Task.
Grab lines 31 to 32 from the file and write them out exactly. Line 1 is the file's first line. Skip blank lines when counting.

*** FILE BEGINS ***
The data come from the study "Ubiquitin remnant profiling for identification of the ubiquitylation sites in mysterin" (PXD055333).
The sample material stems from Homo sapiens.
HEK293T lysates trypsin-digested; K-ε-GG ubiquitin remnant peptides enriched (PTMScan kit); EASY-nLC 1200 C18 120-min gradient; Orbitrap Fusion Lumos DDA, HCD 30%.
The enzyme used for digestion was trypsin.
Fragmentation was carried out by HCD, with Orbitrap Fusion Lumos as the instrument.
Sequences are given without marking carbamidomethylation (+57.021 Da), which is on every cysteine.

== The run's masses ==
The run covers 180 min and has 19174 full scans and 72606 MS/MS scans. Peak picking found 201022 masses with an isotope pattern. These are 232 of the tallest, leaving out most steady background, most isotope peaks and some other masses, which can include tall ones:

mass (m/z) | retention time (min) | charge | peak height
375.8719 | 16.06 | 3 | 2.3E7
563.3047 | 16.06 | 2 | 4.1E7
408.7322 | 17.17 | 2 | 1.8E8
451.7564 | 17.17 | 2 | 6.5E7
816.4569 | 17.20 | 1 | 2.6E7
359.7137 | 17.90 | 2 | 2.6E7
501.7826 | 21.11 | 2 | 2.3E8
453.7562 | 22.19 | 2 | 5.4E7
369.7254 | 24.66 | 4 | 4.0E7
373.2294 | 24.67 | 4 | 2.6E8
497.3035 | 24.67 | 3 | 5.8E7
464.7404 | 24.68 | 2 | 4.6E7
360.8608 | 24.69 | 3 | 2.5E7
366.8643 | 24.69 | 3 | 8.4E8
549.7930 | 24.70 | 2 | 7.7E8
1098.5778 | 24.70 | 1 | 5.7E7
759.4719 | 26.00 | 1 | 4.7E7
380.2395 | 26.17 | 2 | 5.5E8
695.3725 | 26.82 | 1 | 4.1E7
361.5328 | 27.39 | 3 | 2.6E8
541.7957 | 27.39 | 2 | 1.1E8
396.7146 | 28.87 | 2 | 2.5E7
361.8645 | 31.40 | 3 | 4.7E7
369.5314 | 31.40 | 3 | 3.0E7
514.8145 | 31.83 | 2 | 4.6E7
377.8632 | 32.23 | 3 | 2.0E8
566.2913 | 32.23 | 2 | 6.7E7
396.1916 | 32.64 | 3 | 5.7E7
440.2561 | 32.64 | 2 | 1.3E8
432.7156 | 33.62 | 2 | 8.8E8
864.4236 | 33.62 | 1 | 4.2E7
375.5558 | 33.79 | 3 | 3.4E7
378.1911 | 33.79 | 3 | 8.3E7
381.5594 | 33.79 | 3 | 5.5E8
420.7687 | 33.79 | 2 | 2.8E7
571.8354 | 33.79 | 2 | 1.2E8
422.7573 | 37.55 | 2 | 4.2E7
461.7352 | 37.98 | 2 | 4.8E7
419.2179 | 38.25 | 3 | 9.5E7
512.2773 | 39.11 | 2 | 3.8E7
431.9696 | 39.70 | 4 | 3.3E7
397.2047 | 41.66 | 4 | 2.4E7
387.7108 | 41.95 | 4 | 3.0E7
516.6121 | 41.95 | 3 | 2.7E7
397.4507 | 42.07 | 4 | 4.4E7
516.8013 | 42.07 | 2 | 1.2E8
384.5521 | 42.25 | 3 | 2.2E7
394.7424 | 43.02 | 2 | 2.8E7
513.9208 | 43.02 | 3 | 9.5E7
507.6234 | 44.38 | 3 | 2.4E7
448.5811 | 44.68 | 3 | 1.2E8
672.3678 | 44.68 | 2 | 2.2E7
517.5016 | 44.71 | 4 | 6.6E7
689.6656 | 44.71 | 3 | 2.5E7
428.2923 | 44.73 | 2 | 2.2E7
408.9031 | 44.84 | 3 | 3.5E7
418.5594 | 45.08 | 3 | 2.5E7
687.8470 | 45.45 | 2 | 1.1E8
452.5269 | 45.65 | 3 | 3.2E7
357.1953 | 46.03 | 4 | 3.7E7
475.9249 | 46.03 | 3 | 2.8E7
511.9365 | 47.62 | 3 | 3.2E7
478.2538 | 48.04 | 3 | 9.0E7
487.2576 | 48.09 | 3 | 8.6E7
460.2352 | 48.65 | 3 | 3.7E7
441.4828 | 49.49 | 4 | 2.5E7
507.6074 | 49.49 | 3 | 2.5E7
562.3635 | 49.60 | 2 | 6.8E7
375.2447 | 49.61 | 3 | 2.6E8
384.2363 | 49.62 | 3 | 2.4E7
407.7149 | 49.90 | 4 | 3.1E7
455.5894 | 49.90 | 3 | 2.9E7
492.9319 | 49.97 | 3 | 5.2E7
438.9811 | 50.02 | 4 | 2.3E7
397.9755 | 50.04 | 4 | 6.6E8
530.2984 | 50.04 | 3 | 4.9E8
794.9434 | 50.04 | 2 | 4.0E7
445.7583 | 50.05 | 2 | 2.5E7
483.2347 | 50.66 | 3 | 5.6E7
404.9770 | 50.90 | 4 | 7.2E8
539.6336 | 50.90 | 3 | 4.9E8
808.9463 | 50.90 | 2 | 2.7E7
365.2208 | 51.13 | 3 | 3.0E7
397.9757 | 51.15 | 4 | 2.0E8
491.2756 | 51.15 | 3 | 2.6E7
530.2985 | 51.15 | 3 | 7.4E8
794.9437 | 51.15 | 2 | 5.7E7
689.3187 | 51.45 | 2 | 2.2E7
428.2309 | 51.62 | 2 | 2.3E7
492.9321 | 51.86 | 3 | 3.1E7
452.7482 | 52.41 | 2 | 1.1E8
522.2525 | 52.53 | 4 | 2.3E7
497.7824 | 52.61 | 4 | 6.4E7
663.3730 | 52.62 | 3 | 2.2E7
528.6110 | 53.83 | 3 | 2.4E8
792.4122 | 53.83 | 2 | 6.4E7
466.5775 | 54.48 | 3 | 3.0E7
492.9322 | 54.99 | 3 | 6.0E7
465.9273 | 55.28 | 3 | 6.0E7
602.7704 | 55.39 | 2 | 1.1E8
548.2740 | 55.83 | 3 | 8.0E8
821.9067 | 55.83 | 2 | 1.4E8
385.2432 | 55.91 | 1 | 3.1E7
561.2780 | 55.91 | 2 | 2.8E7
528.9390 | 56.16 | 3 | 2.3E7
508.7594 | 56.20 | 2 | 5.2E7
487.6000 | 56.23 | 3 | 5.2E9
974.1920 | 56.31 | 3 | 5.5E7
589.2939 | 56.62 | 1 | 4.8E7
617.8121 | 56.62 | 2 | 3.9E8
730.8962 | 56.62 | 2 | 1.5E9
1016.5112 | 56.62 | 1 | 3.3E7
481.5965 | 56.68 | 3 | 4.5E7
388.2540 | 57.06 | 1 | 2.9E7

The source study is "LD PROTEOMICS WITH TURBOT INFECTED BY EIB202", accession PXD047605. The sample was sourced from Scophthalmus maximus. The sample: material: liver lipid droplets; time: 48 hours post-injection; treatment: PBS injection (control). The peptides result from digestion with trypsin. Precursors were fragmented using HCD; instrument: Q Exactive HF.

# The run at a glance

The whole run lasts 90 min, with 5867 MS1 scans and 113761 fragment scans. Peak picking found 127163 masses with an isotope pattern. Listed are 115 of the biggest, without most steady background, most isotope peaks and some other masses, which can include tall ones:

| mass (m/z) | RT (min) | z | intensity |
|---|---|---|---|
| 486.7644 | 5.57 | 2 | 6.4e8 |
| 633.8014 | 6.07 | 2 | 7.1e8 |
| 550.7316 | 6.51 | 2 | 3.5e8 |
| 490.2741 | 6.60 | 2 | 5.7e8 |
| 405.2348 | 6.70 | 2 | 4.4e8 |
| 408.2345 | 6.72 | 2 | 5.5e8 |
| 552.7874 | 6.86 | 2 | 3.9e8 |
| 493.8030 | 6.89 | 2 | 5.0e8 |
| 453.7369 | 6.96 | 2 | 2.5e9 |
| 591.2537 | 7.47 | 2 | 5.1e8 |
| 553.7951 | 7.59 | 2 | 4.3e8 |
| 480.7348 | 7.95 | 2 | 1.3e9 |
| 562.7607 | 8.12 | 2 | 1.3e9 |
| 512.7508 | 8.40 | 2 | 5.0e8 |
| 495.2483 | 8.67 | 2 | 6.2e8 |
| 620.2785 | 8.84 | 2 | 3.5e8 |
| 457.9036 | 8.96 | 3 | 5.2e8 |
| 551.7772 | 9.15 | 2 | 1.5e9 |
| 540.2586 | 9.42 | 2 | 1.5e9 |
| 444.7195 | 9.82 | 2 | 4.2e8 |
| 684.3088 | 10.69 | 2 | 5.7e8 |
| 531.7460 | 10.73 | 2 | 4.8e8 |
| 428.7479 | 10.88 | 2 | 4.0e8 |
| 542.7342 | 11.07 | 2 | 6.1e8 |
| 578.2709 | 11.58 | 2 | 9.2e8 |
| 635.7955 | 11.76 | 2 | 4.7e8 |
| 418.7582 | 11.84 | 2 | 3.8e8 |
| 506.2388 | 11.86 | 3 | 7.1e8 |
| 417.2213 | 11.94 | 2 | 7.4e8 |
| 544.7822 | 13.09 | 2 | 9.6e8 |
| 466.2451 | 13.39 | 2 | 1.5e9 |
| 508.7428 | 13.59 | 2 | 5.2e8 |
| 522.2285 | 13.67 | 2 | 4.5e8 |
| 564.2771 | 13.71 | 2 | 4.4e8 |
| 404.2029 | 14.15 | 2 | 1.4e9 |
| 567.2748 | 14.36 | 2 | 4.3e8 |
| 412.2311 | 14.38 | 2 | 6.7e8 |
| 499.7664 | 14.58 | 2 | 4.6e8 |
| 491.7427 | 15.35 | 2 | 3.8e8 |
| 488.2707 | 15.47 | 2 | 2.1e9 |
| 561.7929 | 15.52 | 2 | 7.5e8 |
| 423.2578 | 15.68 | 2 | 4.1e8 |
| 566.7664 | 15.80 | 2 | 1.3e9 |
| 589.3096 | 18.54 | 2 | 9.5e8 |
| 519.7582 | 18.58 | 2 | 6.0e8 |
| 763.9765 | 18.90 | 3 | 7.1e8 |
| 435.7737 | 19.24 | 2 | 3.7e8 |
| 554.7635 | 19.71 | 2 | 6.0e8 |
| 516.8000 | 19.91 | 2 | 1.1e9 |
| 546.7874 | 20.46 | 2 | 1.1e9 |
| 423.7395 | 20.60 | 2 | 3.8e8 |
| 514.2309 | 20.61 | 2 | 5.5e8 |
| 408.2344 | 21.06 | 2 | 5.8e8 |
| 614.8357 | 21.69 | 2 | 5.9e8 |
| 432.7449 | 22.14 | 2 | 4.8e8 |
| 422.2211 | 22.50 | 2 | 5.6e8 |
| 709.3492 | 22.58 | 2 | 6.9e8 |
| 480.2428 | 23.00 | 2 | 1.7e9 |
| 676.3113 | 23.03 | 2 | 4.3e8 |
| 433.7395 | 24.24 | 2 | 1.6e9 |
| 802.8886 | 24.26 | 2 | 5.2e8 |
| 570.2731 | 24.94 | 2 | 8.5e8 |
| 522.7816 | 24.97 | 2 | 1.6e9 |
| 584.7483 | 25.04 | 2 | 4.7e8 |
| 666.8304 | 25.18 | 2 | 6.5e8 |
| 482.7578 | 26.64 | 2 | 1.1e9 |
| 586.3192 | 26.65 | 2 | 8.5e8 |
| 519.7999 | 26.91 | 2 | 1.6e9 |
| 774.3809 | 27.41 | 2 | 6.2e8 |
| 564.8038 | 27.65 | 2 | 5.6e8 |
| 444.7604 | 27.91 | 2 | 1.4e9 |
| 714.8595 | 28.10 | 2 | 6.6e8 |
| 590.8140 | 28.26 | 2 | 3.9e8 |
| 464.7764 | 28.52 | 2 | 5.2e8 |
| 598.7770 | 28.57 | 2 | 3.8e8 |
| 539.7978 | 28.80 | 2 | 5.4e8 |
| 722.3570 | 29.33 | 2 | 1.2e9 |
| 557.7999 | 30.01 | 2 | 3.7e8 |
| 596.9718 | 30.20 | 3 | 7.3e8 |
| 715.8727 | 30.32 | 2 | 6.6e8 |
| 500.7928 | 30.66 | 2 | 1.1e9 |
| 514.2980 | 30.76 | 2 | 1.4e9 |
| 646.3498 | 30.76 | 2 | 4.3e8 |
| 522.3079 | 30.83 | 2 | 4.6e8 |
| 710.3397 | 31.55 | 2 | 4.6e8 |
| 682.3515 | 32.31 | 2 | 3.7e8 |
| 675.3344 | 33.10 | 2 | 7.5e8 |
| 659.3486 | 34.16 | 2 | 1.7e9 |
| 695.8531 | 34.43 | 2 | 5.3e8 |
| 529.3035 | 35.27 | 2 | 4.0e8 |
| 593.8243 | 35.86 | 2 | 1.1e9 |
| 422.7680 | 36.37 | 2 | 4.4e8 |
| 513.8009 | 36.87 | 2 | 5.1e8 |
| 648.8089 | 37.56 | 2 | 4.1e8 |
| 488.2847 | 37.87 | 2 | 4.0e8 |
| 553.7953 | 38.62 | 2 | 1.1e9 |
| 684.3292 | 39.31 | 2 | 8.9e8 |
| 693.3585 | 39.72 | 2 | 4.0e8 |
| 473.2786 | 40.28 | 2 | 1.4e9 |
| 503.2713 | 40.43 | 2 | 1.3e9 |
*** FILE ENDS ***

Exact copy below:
396.7146 | 28.87 | 2 | 2.5E7
361.8645 | 31.40 | 3 | 4.7E7